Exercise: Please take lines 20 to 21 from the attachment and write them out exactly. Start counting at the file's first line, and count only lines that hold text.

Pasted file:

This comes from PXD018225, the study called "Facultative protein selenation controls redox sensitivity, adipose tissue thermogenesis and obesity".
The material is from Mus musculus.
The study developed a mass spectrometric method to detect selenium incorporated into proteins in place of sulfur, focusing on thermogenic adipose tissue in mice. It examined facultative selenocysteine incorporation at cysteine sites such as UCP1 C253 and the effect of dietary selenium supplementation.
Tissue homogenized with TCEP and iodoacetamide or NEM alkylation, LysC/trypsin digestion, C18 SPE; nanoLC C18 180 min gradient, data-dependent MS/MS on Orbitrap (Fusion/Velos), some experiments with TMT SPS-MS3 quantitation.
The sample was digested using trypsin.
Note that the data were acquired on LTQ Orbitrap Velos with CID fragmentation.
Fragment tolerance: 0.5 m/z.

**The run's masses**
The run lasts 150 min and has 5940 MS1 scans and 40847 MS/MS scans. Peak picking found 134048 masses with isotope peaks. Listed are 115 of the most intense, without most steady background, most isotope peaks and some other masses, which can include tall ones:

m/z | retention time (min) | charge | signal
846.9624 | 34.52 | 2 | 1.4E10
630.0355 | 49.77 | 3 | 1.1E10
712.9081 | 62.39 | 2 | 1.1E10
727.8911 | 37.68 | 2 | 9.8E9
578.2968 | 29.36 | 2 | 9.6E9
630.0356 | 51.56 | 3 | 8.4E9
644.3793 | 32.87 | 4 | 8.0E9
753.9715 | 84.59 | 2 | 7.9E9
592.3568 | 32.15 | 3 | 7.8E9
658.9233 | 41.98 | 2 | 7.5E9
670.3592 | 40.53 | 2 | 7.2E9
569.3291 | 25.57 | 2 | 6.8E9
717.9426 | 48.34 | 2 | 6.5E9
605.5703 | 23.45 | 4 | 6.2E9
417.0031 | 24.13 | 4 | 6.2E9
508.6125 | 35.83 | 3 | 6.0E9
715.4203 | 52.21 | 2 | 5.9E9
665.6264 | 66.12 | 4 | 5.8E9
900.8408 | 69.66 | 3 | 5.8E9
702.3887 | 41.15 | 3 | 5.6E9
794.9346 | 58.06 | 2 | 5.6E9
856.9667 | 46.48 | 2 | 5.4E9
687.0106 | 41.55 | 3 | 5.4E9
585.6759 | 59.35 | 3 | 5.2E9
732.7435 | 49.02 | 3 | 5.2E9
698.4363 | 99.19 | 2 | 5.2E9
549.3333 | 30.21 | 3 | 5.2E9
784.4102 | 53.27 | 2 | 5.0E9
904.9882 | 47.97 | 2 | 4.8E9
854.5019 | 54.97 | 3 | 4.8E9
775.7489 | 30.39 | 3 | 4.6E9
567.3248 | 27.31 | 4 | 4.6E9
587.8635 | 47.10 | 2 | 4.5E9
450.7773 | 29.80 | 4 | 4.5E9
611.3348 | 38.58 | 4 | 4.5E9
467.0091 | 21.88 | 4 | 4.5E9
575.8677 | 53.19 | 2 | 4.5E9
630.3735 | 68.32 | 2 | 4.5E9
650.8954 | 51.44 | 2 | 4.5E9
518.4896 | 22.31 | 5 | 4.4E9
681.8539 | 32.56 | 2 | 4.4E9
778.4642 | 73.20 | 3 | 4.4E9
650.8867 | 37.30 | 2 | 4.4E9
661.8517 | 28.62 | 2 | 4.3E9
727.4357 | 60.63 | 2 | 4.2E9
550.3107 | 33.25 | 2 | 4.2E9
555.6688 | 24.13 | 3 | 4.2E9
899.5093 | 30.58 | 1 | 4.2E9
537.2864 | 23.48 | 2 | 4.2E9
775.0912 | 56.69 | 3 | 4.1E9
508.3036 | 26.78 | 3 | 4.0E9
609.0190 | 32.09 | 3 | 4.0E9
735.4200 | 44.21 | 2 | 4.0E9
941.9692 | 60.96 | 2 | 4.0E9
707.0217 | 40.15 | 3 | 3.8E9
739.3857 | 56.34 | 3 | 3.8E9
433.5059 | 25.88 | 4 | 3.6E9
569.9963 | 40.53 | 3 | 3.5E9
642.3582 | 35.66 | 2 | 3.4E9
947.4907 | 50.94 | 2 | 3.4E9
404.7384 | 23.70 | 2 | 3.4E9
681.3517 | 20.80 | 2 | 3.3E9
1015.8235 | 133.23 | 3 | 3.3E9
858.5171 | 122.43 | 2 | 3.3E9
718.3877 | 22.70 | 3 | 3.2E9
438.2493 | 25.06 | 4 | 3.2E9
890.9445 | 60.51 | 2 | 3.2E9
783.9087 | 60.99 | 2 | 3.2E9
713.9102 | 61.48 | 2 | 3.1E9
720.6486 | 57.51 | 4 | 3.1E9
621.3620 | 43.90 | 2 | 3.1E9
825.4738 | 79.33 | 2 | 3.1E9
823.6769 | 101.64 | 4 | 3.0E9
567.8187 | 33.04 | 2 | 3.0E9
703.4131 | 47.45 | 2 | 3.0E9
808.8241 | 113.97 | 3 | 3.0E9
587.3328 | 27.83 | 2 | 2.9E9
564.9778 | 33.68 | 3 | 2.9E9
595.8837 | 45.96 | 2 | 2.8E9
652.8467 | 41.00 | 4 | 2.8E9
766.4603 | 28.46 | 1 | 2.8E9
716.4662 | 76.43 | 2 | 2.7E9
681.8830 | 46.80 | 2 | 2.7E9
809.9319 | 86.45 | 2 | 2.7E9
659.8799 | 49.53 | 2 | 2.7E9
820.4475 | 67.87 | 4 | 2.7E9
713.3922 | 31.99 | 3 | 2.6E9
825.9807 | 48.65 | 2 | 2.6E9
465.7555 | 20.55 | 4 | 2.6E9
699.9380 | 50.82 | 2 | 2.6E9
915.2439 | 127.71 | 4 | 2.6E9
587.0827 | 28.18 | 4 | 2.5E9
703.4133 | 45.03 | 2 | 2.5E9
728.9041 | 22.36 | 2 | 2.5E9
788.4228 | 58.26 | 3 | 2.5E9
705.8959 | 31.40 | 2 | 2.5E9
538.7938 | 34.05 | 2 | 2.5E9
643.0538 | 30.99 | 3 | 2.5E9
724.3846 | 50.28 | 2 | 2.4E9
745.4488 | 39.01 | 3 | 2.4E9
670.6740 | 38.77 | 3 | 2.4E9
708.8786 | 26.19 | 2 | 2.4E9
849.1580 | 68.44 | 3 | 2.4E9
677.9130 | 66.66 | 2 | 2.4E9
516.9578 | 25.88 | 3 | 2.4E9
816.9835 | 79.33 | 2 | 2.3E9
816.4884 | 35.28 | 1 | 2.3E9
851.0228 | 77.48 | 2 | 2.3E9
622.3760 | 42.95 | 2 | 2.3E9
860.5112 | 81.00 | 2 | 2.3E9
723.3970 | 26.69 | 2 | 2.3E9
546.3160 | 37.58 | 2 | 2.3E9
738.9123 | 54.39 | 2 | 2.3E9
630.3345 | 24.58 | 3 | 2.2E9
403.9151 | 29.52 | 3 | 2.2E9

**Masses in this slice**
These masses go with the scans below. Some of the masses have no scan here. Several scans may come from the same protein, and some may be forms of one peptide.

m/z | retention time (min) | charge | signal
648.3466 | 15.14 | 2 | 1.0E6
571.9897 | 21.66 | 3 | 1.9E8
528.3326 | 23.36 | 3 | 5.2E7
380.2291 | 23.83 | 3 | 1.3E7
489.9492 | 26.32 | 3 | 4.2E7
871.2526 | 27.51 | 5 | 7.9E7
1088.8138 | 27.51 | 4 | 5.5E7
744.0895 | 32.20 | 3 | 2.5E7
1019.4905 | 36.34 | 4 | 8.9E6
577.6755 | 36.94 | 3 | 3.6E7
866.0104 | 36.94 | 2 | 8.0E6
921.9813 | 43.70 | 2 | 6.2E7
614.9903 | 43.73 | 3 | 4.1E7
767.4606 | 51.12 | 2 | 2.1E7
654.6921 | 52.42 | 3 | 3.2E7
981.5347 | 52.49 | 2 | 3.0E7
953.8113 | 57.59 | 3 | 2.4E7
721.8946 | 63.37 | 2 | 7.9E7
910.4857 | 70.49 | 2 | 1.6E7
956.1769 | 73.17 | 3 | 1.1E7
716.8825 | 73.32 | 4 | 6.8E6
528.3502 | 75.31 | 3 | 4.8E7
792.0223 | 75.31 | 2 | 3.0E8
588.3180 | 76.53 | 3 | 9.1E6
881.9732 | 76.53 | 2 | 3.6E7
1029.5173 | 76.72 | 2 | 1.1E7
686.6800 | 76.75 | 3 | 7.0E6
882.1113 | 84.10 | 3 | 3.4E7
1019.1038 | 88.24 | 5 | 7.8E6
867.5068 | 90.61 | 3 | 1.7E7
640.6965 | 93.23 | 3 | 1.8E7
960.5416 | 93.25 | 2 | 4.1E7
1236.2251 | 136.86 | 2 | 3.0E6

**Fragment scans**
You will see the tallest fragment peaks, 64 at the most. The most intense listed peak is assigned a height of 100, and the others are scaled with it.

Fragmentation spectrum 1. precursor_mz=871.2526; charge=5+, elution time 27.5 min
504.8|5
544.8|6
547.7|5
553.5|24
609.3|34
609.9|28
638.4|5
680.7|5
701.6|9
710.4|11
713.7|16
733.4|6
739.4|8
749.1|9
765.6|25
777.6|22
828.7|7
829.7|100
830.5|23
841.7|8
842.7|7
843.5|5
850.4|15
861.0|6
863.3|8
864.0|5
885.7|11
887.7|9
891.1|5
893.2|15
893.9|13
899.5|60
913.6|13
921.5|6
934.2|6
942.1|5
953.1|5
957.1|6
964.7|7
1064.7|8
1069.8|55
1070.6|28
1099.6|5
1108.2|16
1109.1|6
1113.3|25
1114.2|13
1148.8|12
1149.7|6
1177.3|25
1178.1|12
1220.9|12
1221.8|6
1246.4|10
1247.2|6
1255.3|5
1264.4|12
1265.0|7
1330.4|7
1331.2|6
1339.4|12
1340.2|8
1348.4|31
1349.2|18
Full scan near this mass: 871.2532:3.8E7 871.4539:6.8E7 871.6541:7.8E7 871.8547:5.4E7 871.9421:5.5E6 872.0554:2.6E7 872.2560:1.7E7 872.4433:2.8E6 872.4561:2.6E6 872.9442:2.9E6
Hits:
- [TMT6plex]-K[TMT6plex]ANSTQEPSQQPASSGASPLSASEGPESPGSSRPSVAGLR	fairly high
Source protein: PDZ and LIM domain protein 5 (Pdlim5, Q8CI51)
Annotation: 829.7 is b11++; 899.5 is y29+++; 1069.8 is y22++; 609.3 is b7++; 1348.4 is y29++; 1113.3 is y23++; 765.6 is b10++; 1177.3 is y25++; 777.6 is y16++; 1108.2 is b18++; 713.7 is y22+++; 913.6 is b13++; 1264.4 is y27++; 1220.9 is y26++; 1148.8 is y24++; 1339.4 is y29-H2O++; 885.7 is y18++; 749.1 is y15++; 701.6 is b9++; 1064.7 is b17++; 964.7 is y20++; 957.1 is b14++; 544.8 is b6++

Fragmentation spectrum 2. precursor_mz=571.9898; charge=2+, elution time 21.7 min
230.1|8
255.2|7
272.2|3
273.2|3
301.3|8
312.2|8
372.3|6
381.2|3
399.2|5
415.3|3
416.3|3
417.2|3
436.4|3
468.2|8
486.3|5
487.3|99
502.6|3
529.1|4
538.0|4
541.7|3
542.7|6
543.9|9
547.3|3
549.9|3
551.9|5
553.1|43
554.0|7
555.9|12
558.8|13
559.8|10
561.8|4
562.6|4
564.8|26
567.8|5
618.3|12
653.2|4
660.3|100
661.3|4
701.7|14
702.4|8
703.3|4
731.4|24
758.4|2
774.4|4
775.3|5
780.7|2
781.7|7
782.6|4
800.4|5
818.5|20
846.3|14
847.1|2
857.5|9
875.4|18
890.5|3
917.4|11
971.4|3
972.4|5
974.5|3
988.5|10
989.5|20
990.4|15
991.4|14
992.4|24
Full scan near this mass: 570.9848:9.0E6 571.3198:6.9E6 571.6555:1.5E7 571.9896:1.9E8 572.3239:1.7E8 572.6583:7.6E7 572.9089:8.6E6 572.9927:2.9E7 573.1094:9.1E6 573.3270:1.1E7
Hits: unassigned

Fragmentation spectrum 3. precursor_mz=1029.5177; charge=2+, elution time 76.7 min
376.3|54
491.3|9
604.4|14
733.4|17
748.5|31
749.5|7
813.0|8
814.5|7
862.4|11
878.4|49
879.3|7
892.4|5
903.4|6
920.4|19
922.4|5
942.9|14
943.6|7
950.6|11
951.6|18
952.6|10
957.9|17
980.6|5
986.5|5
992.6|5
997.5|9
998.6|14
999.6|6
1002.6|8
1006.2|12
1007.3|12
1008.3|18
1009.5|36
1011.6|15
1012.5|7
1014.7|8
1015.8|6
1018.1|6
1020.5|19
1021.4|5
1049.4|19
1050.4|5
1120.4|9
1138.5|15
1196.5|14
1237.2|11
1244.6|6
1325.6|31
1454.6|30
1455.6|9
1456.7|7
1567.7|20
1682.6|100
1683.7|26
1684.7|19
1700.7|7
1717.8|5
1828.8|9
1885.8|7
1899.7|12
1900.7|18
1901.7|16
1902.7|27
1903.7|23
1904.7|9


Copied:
658.9233 | 41.98 | 2 | 7.5E9
670.3592 | 40.53 | 2 | 7.2E9